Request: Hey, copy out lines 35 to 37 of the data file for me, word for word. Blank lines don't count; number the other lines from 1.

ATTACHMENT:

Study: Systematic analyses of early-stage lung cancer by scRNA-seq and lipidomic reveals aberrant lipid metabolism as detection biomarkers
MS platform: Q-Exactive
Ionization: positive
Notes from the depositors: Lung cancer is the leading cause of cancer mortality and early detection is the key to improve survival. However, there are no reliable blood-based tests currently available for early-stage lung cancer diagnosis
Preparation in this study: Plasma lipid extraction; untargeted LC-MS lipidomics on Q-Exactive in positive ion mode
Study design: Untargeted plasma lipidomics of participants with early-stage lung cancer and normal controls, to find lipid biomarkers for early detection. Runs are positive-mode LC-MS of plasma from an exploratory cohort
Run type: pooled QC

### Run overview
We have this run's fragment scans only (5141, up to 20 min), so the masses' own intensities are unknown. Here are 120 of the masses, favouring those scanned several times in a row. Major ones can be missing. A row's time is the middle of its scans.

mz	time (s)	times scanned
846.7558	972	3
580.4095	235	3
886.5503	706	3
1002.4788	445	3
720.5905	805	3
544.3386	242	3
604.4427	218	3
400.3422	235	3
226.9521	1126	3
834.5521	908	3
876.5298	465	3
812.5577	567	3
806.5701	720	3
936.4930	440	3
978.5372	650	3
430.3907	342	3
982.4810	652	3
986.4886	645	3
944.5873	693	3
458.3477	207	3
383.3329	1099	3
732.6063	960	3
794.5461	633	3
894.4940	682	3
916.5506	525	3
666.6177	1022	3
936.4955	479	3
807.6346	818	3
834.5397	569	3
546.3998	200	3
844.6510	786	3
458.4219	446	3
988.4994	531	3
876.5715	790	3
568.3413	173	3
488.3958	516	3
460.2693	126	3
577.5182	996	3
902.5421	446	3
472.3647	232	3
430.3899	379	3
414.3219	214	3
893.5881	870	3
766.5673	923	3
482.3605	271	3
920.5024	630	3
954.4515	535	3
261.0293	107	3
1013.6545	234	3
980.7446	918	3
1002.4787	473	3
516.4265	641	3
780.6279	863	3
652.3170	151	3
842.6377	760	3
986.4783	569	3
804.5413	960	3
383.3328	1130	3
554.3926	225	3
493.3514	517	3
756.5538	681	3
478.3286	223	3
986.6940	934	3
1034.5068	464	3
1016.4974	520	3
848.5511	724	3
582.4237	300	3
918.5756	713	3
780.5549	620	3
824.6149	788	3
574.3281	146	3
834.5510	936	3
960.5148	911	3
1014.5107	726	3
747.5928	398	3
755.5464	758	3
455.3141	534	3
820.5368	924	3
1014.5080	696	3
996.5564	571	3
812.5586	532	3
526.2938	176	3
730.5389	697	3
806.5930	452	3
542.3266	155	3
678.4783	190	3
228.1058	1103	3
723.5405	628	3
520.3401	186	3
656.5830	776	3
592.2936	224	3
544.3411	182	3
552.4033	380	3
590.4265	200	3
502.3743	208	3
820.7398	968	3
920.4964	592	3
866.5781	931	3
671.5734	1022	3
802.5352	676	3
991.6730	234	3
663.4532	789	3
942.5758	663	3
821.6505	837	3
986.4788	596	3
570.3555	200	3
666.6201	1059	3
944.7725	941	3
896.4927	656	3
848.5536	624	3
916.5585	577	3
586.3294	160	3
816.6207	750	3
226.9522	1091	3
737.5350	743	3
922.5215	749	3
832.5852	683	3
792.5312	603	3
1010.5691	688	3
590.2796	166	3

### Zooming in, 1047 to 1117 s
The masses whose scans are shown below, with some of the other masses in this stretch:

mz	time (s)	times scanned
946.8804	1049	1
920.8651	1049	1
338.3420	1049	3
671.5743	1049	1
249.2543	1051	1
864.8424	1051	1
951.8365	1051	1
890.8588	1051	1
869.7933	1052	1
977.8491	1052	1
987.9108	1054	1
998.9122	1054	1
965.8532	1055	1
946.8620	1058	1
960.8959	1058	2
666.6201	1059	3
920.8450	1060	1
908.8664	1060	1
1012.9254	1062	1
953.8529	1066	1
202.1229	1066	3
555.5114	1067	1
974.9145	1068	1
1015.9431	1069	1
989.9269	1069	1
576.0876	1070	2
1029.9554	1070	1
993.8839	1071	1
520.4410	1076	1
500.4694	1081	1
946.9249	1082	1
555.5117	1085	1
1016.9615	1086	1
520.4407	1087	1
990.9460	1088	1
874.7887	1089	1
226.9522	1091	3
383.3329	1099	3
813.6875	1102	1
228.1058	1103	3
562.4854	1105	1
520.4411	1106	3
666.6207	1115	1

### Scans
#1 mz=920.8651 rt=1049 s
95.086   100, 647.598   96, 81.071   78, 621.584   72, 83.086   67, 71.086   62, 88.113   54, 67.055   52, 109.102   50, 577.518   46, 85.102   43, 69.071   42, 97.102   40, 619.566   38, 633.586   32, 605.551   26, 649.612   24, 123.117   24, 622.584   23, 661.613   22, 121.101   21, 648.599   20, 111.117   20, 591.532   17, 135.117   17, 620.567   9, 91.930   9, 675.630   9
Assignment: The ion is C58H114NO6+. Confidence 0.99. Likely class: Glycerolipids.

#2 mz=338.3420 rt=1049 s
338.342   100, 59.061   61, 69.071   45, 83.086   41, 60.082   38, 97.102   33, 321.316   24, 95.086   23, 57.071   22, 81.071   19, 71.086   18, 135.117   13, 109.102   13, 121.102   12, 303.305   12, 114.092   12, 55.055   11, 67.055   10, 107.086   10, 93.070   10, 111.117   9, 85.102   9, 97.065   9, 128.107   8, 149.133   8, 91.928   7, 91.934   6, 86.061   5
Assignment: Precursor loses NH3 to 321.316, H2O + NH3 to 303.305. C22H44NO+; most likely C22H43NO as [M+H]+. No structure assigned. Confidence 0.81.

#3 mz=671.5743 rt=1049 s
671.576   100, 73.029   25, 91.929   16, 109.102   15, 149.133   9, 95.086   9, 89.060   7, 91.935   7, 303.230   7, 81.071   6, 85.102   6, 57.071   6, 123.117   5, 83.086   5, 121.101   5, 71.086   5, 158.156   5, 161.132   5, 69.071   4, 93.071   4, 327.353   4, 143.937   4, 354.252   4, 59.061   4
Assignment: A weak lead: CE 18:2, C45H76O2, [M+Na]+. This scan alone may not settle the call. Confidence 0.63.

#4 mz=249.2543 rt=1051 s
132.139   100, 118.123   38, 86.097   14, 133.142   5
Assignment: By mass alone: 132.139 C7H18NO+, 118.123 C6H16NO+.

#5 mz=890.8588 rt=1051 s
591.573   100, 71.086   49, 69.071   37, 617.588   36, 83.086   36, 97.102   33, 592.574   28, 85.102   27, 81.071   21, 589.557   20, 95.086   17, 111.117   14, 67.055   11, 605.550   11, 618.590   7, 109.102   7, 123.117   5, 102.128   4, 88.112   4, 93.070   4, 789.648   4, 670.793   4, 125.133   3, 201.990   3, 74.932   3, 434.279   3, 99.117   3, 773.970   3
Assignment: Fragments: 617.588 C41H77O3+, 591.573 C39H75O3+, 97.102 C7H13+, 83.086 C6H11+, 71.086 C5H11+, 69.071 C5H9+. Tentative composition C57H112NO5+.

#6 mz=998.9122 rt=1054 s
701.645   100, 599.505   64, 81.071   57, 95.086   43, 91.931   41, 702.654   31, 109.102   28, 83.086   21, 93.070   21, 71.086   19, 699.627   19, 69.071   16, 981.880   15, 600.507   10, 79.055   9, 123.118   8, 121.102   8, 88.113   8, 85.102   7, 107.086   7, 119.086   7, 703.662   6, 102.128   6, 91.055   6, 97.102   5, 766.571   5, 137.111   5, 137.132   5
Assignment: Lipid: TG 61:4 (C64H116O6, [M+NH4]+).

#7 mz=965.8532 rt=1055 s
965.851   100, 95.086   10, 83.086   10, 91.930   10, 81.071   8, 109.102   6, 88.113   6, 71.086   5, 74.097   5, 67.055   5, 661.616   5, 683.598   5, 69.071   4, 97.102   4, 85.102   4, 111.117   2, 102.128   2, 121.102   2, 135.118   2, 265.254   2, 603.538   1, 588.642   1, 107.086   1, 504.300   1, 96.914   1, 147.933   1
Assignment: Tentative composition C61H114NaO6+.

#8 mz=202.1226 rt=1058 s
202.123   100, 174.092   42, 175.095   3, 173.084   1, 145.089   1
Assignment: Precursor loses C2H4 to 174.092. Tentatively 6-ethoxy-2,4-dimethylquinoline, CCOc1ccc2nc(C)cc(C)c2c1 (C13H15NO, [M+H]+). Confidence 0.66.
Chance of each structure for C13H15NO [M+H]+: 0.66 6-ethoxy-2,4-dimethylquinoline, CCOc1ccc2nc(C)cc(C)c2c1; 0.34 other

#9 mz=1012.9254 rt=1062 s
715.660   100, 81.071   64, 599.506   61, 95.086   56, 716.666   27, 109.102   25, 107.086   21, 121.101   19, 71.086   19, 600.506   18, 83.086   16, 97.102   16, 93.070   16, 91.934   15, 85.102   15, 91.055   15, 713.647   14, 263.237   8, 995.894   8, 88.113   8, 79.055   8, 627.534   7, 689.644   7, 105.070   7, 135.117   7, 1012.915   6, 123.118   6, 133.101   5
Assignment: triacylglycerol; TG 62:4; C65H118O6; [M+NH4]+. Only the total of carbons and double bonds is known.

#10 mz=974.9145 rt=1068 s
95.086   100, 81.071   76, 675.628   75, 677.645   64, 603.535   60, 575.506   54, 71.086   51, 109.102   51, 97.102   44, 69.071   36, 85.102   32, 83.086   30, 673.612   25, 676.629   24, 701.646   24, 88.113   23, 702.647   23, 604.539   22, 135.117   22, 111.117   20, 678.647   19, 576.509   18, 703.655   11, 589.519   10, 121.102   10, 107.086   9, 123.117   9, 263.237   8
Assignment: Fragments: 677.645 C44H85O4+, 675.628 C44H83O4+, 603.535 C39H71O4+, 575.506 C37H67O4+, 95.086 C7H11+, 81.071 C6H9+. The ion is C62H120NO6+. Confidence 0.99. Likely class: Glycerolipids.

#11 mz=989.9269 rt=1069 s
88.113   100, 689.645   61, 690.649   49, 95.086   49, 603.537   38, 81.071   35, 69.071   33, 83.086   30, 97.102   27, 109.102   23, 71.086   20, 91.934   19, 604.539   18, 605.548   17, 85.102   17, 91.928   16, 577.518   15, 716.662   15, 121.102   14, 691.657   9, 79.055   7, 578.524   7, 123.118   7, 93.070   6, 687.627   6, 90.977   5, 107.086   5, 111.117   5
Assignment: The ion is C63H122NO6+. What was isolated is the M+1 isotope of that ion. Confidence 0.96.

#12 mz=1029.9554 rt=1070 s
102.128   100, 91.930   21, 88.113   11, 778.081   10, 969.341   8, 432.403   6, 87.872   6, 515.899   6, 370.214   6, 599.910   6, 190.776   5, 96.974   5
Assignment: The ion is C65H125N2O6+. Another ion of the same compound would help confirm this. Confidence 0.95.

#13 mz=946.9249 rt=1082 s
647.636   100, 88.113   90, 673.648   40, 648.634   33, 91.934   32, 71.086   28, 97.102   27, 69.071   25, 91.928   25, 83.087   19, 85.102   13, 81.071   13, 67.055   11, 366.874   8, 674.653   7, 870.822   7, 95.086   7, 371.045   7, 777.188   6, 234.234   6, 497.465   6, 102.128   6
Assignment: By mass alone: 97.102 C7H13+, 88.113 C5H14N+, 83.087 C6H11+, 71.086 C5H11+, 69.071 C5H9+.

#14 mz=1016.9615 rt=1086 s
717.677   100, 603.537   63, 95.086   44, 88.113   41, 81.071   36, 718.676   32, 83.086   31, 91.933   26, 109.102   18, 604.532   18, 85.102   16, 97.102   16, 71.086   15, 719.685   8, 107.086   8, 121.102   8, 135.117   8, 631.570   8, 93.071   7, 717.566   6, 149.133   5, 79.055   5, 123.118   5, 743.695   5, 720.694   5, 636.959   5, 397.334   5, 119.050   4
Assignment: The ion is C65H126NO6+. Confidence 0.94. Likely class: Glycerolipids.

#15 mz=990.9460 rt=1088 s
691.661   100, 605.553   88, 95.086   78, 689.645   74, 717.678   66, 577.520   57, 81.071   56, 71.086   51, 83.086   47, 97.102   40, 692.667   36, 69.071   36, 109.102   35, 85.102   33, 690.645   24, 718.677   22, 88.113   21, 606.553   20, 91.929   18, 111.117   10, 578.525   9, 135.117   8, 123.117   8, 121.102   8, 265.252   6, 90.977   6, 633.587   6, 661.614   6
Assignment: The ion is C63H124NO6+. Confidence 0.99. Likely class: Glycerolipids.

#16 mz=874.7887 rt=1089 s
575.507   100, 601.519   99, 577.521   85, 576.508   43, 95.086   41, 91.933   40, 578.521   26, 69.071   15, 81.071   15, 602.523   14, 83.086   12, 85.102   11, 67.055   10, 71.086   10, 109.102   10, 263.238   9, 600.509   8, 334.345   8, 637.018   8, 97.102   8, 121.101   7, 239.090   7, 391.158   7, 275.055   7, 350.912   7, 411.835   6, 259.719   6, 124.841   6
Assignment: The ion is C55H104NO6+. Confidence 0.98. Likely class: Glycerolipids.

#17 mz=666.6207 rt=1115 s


916.5506	525	3
666.6177	1022	3
936.4955	479	3